By Cindy Adams


The accident was on a Sunday evening the last week of June near the Chilhowie town park. A family walk turned tragic when a young girl and her grandfather were killed by an oncoming train. Ten-year-old Damien witnessed the horrific accident. His grandfather and sister were the victims and, in many ways, so was he. In an instant, he was forced to process more than any young mind could possibly manage.

"When my sister and grandfather died, I was full of anger," Damien recalled. "I felt like it was my fault."

Seven years later, on the morning of his graduation, Damien shared the volatile feelings that consumed him following that horrifying experience. They drove him to emotional extremes and behavioral pitfalls. Those feelings were only magnified when his father died shortly thereafter.

"When my sister and grandfather died, I still saw some small reasons to be in the world, even when I was angry," Damien said. "But then when my dad died, too, I started wondering why I was even here."

Damien came to Chilhowie Middle School in Smyth County as a sixth-grader in the fall following the summer accident. His attendance patterns were the first red flag for school administration.

"We knew what the family was dealing with, and the trauma Damien had experienced," explained Kim Sturgill, Director of Pupil Personnel Services. "When he was in school, his behaviors were escalating, and he was, literally, failing every subject. We knew we had to intervene, so we got him involved in our ‘Project Return’ alternative education program."

A man and woman stand arm-in-arm in the school cafeteria and smile at the camera w

Project Return’s smaller class size, close-knit relationships and limited outside pressures helped minimize frustration and conflicts for Damien. There were academic and behavioral successes. However, when it was time to go to high school and they attempted the mainstream program, his issues quickly resurfaced. At this point, they knew he was capable; he just needed the right environment – one where he could trust that he was safe, and one where knew that love was unconditional.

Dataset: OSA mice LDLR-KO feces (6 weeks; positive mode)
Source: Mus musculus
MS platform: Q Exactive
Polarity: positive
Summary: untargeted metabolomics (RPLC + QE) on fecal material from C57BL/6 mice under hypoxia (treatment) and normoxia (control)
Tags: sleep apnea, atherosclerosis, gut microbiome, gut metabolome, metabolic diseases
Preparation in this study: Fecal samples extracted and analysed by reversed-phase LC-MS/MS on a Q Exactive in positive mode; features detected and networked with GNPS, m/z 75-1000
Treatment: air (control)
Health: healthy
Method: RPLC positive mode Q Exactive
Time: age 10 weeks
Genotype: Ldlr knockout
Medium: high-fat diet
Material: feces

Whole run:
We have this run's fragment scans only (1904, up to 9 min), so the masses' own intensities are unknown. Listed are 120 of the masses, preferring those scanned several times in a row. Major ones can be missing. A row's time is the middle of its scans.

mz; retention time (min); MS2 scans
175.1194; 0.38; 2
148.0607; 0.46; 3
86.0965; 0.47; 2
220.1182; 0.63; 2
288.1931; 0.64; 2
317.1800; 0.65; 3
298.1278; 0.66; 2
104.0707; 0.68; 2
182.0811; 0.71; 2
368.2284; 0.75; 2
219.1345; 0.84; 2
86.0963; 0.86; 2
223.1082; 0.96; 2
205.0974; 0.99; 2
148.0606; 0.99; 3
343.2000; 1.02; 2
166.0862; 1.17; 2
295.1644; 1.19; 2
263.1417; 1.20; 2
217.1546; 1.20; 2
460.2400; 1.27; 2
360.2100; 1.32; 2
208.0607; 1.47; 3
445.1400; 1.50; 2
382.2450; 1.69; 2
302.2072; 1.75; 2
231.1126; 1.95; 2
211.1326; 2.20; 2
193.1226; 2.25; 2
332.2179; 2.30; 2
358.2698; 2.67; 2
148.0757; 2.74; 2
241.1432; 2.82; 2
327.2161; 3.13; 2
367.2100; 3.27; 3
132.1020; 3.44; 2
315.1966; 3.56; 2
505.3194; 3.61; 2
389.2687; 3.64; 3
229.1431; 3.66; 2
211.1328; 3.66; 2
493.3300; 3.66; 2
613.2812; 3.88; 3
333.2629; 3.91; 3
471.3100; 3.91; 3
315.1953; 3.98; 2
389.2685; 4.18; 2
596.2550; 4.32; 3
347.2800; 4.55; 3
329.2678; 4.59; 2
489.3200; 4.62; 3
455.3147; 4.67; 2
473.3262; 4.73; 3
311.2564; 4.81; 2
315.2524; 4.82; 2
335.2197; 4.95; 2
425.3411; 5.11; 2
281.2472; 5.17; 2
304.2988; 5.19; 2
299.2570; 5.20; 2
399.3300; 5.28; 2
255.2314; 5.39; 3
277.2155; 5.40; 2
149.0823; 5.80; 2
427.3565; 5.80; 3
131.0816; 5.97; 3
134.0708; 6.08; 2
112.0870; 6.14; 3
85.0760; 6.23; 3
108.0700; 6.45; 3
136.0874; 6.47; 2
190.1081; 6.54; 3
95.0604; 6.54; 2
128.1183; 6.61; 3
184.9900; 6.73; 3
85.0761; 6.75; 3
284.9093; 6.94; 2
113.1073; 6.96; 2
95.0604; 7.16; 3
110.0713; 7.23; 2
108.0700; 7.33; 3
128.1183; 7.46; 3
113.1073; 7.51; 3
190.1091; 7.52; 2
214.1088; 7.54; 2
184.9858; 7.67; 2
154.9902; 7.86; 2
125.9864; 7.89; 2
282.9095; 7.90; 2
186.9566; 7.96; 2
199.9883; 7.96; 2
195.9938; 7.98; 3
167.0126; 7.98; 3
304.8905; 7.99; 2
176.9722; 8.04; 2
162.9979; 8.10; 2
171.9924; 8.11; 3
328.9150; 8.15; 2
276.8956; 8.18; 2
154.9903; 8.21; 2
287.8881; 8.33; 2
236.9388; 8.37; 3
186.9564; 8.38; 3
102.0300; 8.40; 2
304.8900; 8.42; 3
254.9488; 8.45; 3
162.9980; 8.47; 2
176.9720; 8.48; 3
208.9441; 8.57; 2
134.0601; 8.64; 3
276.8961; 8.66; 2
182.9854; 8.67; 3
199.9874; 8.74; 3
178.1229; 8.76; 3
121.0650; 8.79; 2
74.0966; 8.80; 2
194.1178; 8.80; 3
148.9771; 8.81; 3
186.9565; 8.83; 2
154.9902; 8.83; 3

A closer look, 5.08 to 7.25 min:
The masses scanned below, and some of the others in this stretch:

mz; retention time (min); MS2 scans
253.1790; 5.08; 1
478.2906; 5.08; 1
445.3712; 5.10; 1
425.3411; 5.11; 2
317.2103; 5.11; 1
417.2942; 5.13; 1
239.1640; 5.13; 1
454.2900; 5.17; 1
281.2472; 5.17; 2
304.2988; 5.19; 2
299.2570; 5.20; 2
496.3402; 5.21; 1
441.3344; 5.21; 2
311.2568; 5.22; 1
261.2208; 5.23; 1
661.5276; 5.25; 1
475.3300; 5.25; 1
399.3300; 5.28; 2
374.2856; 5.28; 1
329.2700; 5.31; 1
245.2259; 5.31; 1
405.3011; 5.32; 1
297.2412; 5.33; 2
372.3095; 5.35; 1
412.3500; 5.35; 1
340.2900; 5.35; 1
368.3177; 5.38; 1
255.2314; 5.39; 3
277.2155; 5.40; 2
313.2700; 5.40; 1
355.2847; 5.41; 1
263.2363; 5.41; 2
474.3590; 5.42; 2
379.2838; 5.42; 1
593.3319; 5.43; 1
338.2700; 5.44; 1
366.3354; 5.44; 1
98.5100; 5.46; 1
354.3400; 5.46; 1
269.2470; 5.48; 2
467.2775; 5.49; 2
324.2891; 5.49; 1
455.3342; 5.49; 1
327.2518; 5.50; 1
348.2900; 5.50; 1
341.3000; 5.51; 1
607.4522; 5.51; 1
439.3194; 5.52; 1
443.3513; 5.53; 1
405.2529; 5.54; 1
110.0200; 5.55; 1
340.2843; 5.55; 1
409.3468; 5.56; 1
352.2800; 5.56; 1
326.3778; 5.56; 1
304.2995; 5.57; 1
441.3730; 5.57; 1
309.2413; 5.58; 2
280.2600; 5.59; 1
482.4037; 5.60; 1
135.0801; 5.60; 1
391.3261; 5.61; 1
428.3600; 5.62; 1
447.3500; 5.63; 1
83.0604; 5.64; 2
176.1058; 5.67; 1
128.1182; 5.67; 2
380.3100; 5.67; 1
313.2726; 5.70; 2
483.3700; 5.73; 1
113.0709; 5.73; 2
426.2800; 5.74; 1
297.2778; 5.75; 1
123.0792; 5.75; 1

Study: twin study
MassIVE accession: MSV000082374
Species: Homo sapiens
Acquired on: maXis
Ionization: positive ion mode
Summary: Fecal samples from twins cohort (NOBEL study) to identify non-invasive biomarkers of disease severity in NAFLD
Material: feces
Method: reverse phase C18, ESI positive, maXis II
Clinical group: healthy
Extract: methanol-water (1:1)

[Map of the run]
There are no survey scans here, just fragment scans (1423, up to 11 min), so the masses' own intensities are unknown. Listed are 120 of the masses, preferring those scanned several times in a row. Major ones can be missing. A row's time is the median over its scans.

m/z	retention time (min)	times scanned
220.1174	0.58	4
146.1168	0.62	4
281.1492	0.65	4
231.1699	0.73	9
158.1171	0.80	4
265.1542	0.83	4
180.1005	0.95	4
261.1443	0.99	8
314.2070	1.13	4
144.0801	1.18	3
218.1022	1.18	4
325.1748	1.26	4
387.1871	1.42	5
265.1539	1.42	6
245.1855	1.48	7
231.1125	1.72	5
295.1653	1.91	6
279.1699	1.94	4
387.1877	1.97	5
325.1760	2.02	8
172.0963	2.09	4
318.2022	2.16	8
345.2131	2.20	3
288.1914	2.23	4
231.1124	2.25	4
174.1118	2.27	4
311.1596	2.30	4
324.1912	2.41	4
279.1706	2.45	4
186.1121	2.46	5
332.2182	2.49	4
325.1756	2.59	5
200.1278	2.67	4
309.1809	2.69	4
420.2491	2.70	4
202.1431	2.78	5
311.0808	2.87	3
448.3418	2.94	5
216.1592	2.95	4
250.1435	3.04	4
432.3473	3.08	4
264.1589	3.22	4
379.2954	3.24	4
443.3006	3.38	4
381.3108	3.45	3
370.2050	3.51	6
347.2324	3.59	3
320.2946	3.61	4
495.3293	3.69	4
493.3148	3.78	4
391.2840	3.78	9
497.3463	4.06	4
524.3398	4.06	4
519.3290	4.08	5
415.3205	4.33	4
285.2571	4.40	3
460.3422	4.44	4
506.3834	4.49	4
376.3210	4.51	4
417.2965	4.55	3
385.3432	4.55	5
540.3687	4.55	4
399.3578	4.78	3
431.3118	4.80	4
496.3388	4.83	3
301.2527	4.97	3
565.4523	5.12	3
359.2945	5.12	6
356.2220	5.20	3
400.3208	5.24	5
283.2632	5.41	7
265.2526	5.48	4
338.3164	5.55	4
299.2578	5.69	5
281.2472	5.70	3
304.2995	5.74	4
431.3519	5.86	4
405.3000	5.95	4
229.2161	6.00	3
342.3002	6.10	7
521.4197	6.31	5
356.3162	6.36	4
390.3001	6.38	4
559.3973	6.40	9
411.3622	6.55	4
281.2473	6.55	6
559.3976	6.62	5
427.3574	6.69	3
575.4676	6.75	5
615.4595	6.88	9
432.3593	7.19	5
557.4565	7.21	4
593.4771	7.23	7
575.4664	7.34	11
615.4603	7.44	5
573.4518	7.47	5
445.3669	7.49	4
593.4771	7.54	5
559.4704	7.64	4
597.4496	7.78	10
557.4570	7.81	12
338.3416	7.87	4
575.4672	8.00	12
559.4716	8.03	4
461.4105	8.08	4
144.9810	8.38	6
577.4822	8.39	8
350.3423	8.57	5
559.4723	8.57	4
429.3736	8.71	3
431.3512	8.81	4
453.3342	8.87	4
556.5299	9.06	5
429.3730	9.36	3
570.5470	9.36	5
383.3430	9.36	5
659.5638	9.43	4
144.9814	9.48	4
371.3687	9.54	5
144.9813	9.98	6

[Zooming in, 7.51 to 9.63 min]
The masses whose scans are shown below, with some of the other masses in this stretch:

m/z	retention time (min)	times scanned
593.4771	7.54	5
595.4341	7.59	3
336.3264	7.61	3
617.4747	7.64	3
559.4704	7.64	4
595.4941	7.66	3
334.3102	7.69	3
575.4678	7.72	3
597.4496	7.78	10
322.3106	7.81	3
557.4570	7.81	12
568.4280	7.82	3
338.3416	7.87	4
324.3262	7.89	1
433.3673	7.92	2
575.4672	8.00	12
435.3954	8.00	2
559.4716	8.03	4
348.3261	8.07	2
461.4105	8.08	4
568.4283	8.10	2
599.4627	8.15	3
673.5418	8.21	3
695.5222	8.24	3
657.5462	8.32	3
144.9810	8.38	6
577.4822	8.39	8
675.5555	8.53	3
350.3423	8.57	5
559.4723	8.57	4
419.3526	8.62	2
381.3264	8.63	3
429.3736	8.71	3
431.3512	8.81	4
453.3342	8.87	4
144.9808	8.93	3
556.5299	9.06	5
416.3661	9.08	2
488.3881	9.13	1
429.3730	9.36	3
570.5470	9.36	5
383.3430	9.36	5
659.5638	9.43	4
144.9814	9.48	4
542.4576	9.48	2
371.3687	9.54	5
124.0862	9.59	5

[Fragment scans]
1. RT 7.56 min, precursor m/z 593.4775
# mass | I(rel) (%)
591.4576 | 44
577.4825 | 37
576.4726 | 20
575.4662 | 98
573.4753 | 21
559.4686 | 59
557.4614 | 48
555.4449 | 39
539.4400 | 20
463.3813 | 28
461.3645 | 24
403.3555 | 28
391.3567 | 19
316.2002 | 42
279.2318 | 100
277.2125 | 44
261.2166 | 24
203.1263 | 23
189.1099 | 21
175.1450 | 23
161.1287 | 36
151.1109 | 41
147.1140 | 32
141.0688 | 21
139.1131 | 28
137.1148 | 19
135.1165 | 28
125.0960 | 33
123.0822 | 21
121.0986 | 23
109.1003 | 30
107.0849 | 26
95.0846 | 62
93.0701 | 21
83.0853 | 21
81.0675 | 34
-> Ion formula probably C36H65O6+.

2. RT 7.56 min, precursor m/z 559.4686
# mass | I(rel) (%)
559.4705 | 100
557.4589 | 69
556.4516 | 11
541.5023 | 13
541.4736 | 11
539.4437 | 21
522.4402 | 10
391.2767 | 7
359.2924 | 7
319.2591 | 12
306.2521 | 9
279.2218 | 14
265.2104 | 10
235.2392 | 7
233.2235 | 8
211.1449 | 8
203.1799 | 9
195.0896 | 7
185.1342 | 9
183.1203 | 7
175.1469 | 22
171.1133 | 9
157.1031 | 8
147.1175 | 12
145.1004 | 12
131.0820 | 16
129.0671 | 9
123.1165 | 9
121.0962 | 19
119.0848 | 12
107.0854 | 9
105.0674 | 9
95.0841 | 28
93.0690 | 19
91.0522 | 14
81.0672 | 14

That is when Smyth County Schools contacted Wytheville Minnick School.

"We knew Minnick was a great option for Damien," explained Kim. "We have seen several students who have not been successful in traditional academic settings absolutely flourish at Wytheville Minnick."

Damien came to Wytheville Minnick in the fall of 2019 and, according to Bill Sutherland, the school’s principal, he arrived angry.

"Sometimes it’s a challenge, but we look for relatable ground and the positive in everything our students do," explained Allison Kirby, an assistant teacher at Wytheville Minnick. "I tell my students, 'Look, any problem you have, we can work through it together.'"


The pandemic shutdown was hard on everyone, certainly for students and definitely for Damien. The Minnick team knew that it was taking a real toll on him and began making home visits to keep him engaged in his education. What it really did was exemplify their care and commitment to him.

"We were not going to let go of him," Bill explained. "We met him where he was and kept showing him love over and over until he just sort of relented."

When the students finally returned to the classroom, that faithful support grew as did Damien’s trust.

"We must build trust," explained Mandy Funkhouser, Damien’s English teacher. "It’s only then that we can start taking the necessary steps forward."

Soon, what once seemed potentially insurmountable was incrementally advancing toward a high school diploma.

"I guess what I’m most proud of is my will," Damien said. "When I make myself do something that I don’t want to do, it takes a lot."

His will helped him see beyond his pain to an early promise he made to his family – a promise that he would get a diploma one day.

"I didn’t do this for myself. I just pursued that promise," Damien said. "For a long time, I didn’t think I would do it at all. But finally, I stood up and did what I knew was right."

Damien credits his Wytheville Minnick principal, Bill Sutherland, with playing a significant role in keeping him on track.

A man holds a diploma to a graduate in a cap and gown whose back is to the camera

"He knew I was smart enough to do it and that I just didn’t want to put in the effort and time," Damien confessed. "He would always push me to take things seriously and get focused. He didn’t let up on me."

On the eve of receiving his high school diploma and stepping into his next chapter of life, Damien’s recommendation is simple:

"Look for the people who really have your best interests at heart and let them be the ones that guide you. People you can rely on, who are wholeheartedly on your side, are hard to find."